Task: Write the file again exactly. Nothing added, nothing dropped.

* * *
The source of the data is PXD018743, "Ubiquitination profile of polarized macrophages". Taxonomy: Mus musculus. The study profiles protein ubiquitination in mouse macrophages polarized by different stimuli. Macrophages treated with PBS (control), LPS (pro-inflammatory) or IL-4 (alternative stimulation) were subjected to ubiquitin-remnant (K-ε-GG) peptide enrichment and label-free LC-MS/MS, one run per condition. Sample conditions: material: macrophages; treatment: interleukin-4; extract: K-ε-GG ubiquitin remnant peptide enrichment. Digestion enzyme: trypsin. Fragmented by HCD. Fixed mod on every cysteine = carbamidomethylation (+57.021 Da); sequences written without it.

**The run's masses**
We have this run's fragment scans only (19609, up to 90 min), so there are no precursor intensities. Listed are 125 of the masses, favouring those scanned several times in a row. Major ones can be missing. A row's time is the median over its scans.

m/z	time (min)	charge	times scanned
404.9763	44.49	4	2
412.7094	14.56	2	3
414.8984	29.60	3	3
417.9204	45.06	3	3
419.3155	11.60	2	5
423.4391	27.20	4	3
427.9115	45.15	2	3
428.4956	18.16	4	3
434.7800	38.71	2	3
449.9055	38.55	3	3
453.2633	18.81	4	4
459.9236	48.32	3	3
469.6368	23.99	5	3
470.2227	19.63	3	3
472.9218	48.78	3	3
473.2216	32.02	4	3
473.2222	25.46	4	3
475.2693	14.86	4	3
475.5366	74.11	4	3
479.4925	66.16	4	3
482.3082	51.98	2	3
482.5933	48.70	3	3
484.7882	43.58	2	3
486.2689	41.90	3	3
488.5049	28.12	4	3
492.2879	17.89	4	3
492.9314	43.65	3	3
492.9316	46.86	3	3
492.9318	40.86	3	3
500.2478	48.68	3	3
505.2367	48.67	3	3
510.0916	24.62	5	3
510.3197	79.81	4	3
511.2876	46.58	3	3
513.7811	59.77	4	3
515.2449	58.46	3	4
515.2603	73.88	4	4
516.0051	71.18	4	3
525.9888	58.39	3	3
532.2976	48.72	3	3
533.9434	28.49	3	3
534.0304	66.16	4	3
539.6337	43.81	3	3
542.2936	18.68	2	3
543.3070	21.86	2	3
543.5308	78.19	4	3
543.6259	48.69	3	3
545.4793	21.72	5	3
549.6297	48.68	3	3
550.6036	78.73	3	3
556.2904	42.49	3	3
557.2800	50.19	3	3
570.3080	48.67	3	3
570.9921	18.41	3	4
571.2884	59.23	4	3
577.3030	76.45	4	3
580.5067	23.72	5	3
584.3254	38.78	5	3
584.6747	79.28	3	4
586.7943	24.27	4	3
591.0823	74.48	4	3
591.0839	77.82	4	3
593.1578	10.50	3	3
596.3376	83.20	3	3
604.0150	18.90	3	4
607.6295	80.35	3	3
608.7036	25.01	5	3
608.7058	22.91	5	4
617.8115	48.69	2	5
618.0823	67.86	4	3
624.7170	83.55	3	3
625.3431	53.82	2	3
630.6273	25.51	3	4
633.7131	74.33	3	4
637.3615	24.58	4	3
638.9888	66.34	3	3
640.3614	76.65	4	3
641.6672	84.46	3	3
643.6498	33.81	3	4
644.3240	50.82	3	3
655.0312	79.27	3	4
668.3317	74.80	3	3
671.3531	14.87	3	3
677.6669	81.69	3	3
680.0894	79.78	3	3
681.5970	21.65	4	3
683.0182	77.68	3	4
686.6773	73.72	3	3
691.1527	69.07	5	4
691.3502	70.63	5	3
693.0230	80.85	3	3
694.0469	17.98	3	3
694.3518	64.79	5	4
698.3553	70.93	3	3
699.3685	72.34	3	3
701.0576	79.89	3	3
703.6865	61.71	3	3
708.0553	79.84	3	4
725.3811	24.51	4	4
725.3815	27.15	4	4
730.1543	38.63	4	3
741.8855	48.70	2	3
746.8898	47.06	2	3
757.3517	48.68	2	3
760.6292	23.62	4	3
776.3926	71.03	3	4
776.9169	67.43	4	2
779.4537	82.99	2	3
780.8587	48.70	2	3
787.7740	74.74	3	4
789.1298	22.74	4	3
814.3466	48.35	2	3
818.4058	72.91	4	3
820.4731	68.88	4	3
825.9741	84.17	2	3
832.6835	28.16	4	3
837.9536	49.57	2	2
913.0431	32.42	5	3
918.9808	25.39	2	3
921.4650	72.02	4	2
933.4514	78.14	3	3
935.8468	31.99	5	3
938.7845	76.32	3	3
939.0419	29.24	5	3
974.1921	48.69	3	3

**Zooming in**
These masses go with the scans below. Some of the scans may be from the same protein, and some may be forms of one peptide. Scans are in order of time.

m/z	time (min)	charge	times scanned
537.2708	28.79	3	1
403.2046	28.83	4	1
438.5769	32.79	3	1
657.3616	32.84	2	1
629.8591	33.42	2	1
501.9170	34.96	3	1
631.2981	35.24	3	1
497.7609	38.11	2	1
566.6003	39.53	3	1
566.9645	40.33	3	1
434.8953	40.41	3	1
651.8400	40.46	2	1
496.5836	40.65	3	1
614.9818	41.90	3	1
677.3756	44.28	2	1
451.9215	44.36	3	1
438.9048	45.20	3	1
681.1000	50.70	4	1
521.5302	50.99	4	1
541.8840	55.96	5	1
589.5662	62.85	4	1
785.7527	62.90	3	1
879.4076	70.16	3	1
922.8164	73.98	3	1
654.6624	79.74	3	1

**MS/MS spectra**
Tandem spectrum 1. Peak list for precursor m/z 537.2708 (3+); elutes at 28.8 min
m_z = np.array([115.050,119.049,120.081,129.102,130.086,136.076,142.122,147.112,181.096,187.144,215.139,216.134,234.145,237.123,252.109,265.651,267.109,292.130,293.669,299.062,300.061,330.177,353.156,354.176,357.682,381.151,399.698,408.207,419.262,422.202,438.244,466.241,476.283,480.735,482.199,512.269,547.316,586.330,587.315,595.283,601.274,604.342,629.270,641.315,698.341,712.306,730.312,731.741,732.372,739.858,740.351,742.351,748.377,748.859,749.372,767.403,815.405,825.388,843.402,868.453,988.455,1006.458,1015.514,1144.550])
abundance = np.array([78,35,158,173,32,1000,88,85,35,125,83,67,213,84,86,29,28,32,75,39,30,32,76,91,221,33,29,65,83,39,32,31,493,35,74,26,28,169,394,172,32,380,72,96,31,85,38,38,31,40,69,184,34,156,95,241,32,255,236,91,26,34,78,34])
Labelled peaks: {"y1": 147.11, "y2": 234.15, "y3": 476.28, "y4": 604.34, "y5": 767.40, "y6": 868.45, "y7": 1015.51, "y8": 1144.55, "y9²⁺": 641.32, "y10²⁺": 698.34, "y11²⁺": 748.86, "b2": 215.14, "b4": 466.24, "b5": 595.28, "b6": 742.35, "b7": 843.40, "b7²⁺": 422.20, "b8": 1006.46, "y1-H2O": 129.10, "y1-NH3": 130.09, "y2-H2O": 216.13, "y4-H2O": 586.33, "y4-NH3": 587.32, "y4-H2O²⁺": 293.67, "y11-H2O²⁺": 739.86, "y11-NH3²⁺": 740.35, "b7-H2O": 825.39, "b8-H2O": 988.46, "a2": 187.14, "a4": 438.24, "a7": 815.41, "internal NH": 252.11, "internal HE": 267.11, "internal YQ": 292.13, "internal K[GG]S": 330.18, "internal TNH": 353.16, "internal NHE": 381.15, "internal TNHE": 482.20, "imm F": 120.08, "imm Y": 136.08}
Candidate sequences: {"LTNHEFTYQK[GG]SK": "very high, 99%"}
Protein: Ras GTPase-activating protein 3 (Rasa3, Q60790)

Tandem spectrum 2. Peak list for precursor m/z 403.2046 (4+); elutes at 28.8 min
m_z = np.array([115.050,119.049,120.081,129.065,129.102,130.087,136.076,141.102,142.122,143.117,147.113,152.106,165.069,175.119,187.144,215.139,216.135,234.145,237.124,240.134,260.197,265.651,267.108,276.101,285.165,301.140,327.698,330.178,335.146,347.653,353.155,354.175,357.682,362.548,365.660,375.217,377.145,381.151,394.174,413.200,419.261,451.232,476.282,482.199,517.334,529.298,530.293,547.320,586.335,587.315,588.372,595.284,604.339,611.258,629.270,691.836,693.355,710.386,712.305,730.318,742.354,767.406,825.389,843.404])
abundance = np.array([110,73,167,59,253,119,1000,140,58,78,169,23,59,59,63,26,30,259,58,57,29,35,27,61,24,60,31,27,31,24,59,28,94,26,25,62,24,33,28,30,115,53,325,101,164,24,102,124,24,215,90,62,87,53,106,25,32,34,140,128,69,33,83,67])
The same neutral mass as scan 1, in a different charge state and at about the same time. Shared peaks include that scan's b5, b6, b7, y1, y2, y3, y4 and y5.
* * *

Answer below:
The source of the data is PXD018743, "Ubiquitination profile of polarized macrophages". Taxonomy: Mus musculus. The study profiles protein ubiquitination in mouse macrophages polarized by different stimuli. Macrophages treated with PBS (control), LPS (pro-inflammatory) or IL-4 (alternative stimulation) were subjected to ubiquitin-remnant (K-ε-GG) peptide enrichment and label-free LC-MS/MS, one run per condition. Sample conditions: material: macrophages; treatment: interleukin-4; extract: K-ε-GG ubiquitin remnant peptide enrichment. Digestion enzyme: trypsin. Fragmented by HCD. Fixed mod on every cysteine = carbamidomethylation (+57.021 Da); sequences written without it.

**The run's masses**
We have this run's fragment scans only (19609, up to 90 min), so there are no precursor intensities. Listed are 125 of the masses, favouring those scanned several times in a row. Major ones can be missing. A row's time is the median over its scans.

m/z	time (min)	charge	times scanned
404.9763	44.49	4	2
412.7094	14.56	2	3
414.8984	29.60	3	3
417.9204	45.06	3	3
419.3155	11.60	2	5
423.4391	27.20	4	3
427.9115	45.15	2	3
428.4956	18.16	4	3
434.7800	38.71	2	3
449.9055	38.55	3	3
453.2633	18.81	4	4
459.9236	48.32	3	3
469.6368	23.99	5	3
470.2227	19.63	3	3
472.9218	48.78	3	3
473.2216	32.02	4	3
473.2222	25.46	4	3
475.2693	14.86	4	3
475.5366	74.11	4	3
479.4925	66.16	4	3
482.3082	51.98	2	3
482.5933	48.70	3	3
484.7882	43.58	2	3
486.2689	41.90	3	3
488.5049	28.12	4	3
492.2879	17.89	4	3
492.9314	43.65	3	3
492.9316	46.86	3	3
492.9318	40.86	3	3
500.2478	48.68	3	3
505.2367	48.67	3	3
510.0916	24.62	5	3
510.3197	79.81	4	3
511.2876	46.58	3	3
513.7811	59.77	4	3
515.2449	58.46	3	4
515.2603	73.88	4	4
516.0051	71.18	4	3
525.9888	58.39	3	3
532.2976	48.72	3	3
533.9434	28.49	3	3
534.0304	66.16	4	3
539.6337	43.81	3	3
542.2936	18.68	2	3
543.3070	21.86	2	3
543.5308	78.19	4	3
543.6259	48.69	3	3
545.4793	21.72	5	3
549.6297	48.68	3	3
550.6036	78.73	3	3
556.2904	42.49	3	3
557.2800	50.19	3	3
570.3080	48.67	3	3
570.9921	18.41	3	4
571.2884	59.23	4	3
577.3030	76.45	4	3
580.5067	23.72	5	3
584.3254	38.78	5	3
584.6747	79.28	3	4
586.7943	24.27	4	3
591.0823	74.48	4	3
591.0839	77.82	4	3
593.1578	10.50	3	3
596.3376	83.20	3	3
604.0150	18.90	3	4
607.6295	80.35	3	3
608.7036	25.01	5	3
608.7058	22.91	5	4
617.8115	48.69	2	5
618.0823	67.86	4	3
624.7170	83.55	3	3
625.3431	53.82	2	3
630.6273	25.51	3	4
633.7131	74.33	3	4
637.3615	24.58	4	3
638.9888	66.34	3	3
640.3614	76.65	4	3
641.6672	84.46	3	3
643.6498	33.81	3	4
644.3240	50.82	3	3
655.0312	79.27	3	4
668.3317	74.80	3	3
671.3531	14.87	3	3
677.6669	81.69	3	3
680.0894	79.78	3	3
681.5970	21.65	4	3
683.0182	77.68	3	4
686.6773	73.72	3	3
691.1527	69.07	5	4
691.3502	70.63	5	3
693.0230	80.85	3	3
694.0469	17.98	3	3
694.3518	64.79	5	4
698.3553	70.93	3	3
699.3685	72.34	3	3
701.0576	79.89	3	3
703.6865	61.71	3	3
708.0553	79.84	3	4
725.3811	24.51	4	4
725.3815	27.15	4	4
730.1543	38.63	4	3
741.8855	48.70	2	3
746.8898	47.06	2	3
757.3517	48.68	2	3
760.6292	23.62	4	3
776.3926	71.03	3	4
776.9169	67.43	4	2
779.4537	82.99	2	3
780.8587	48.70	2	3
787.7740	74.74	3	4
789.1298	22.74	4	3
814.3466	48.35	2	3
818.4058	72.91	4	3
820.4731	68.88	4	3
825.9741	84.17	2	3
832.6835	28.16	4	3
837.9536	49.57	2	2
913.0431	32.42	5	3
918.9808	25.39	2	3
921.4650	72.02	4	2
933.4514	78.14	3	3
935.8468	31.99	5	3
938.7845	76.32	3	3
939.0419	29.24	5	3
974.1921	48.69	3	3

**Zooming in**
These masses go with the scans below. Some of the scans may be from the same protein, and some may be forms of one peptide. Scans are in order of time.

m/z	time (min)	charge	times scanned
537.2708	28.79	3	1
403.2046	28.83	4	1
438.5769	32.79	3	1
657.3616	32.84	2	1
629.8591	33.42	2	1
501.9170	34.96	3	1
631.2981	35.24	3	1
497.7609	38.11	2	1
566.6003	39.53	3	1
566.9645	40.33	3	1
434.8953	40.41	3	1
651.8400	40.46	2	1
496.5836	40.65	3	1
614.9818	41.90	3	1
677.3756	44.28	2	1
451.9215	44.36	3	1
438.9048	45.20	3	1
681.1000	50.70	4	1
521.5302	50.99	4	1
541.8840	55.96	5	1
589.5662	62.85	4	1
785.7527	62.90	3	1
879.4076	70.16	3	1
922.8164	73.98	3	1
654.6624	79.74	3	1

**MS/MS spectra**
Tandem spectrum 1. Peak list for precursor m/z 537.2708 (3+); elutes at 28.8 min
m_z = np.array([115.050,119.049,120.081,129.102,130.086,136.076,142.122,147.112,181.096,187.144,215.139,216.134,234.145,237.123,252.109,265.651,267.109,292.130,293.669,299.062,300.061,330.177,353.156,354.176,357.682,381.151,399.698,408.207,419.262,422.202,438.244,466.241,476.283,480.735,482.199,512.269,547.316,586.330,587.315,595.283,601.274,604.342,629.270,641.315,698.341,712.306,730.312,731.741,732.372,739.858,740.351,742.351,748.377,748.859,749.372,767.403,815.405,825.388,843.402,868.453,988.455,1006.458,1015.514,1144.550])
abundance = np.array([78,35,158,173,32,1000,88,85,35,125,83,67,213,84,86,29,28,32,75,39,30,32,76,91,221,33,29,65,83,39,32,31,493,35,74,26,28,169,394,172,32,380,72,96,31,85,38,38,31,40,69,184,34,156,95,241,32,255,236,91,26,34,78,34])
Labelled peaks: {"y1": 147.11, "y2": 234.15, "y3": 476.28, "y4": 604.34, "y5": 767.40, "y6": 868.45, "y7": 1015.51, "y8": 1144.55, "y9²⁺": 641.32, "y10²⁺": 698.34, "y11²⁺": 748.86, "b2": 215.14, "b4": 466.24, "b5": 595.28, "b6": 742.35, "b7": 843.40, "b7²⁺": 422.20, "b8": 1006.46, "y1-H2O": 129.10, "y1-NH3": 130.09, "y2-H2O": 216.13, "y4-H2O": 586.33, "y4-NH3": 587.32, "y4-H2O²⁺": 293.67, "y11-H2O²⁺": 739.86, "y11-NH3²⁺": 740.35, "b7-H2O": 825.39, "b8-H2O": 988.46, "a2": 187.14, "a4": 438.24, "a7": 815.41, "internal NH": 252.11, "internal HE": 267.11, "internal YQ": 292.13, "internal K[GG]S": 330.18, "internal TNH": 353.16, "internal NHE": 381.15, "internal TNHE": 482.20, "imm F": 120.08, "imm Y": 136.08}
Candidate sequences: {"LTNHEFTYQK[GG]SK": "very high, 99%"}
Protein: Ras GTPase-activating protein 3 (Rasa3, Q60790)

Tandem spectrum 2. Peak list for precursor m/z 403.2046 (4+); elutes at 28.8 min
m_z = np.array([115.050,119.049,120.081,129.065,129.102,130.087,136.076,141.102,142.122,143.117,147.113,152.106,165.069,175.119,187.144,215.139,216.135,234.145,237.124,240.134,260.197,265.651,267.108,276.101,285.165,301.140,327.698,330.178,335.146,347.653,353.155,354.175,357.682,362.548,365.660,375.217,377.145,381.151,394.174,413.200,419.261,451.232,476.282,482.199,517.334,529.298,530.293,547.320,586.335,587.315,588.372,595.284,604.339,611.258,629.270,691.836,693.355,710.386,712.305,730.318,742.354,767.406,825.389,843.404])
abundance = np.array([110,73,167,59,253,119,1000,140,58,78,169,23,59,59,63,26,30,259,58,57,29,35,27,61,24,60,31,27,31,24,59,28,94,26,25,62,24,33,28,30,115,53,325,101,164,24,102,124,24,215,90,62,87,53,106,25,32,34,140,128,69,33,83,67])
The same neutral mass as scan 1, in a different charge state and at about the same time. Shared peaks include that scan's b5, b6, b7, y1, y2, y3, y4 and y5.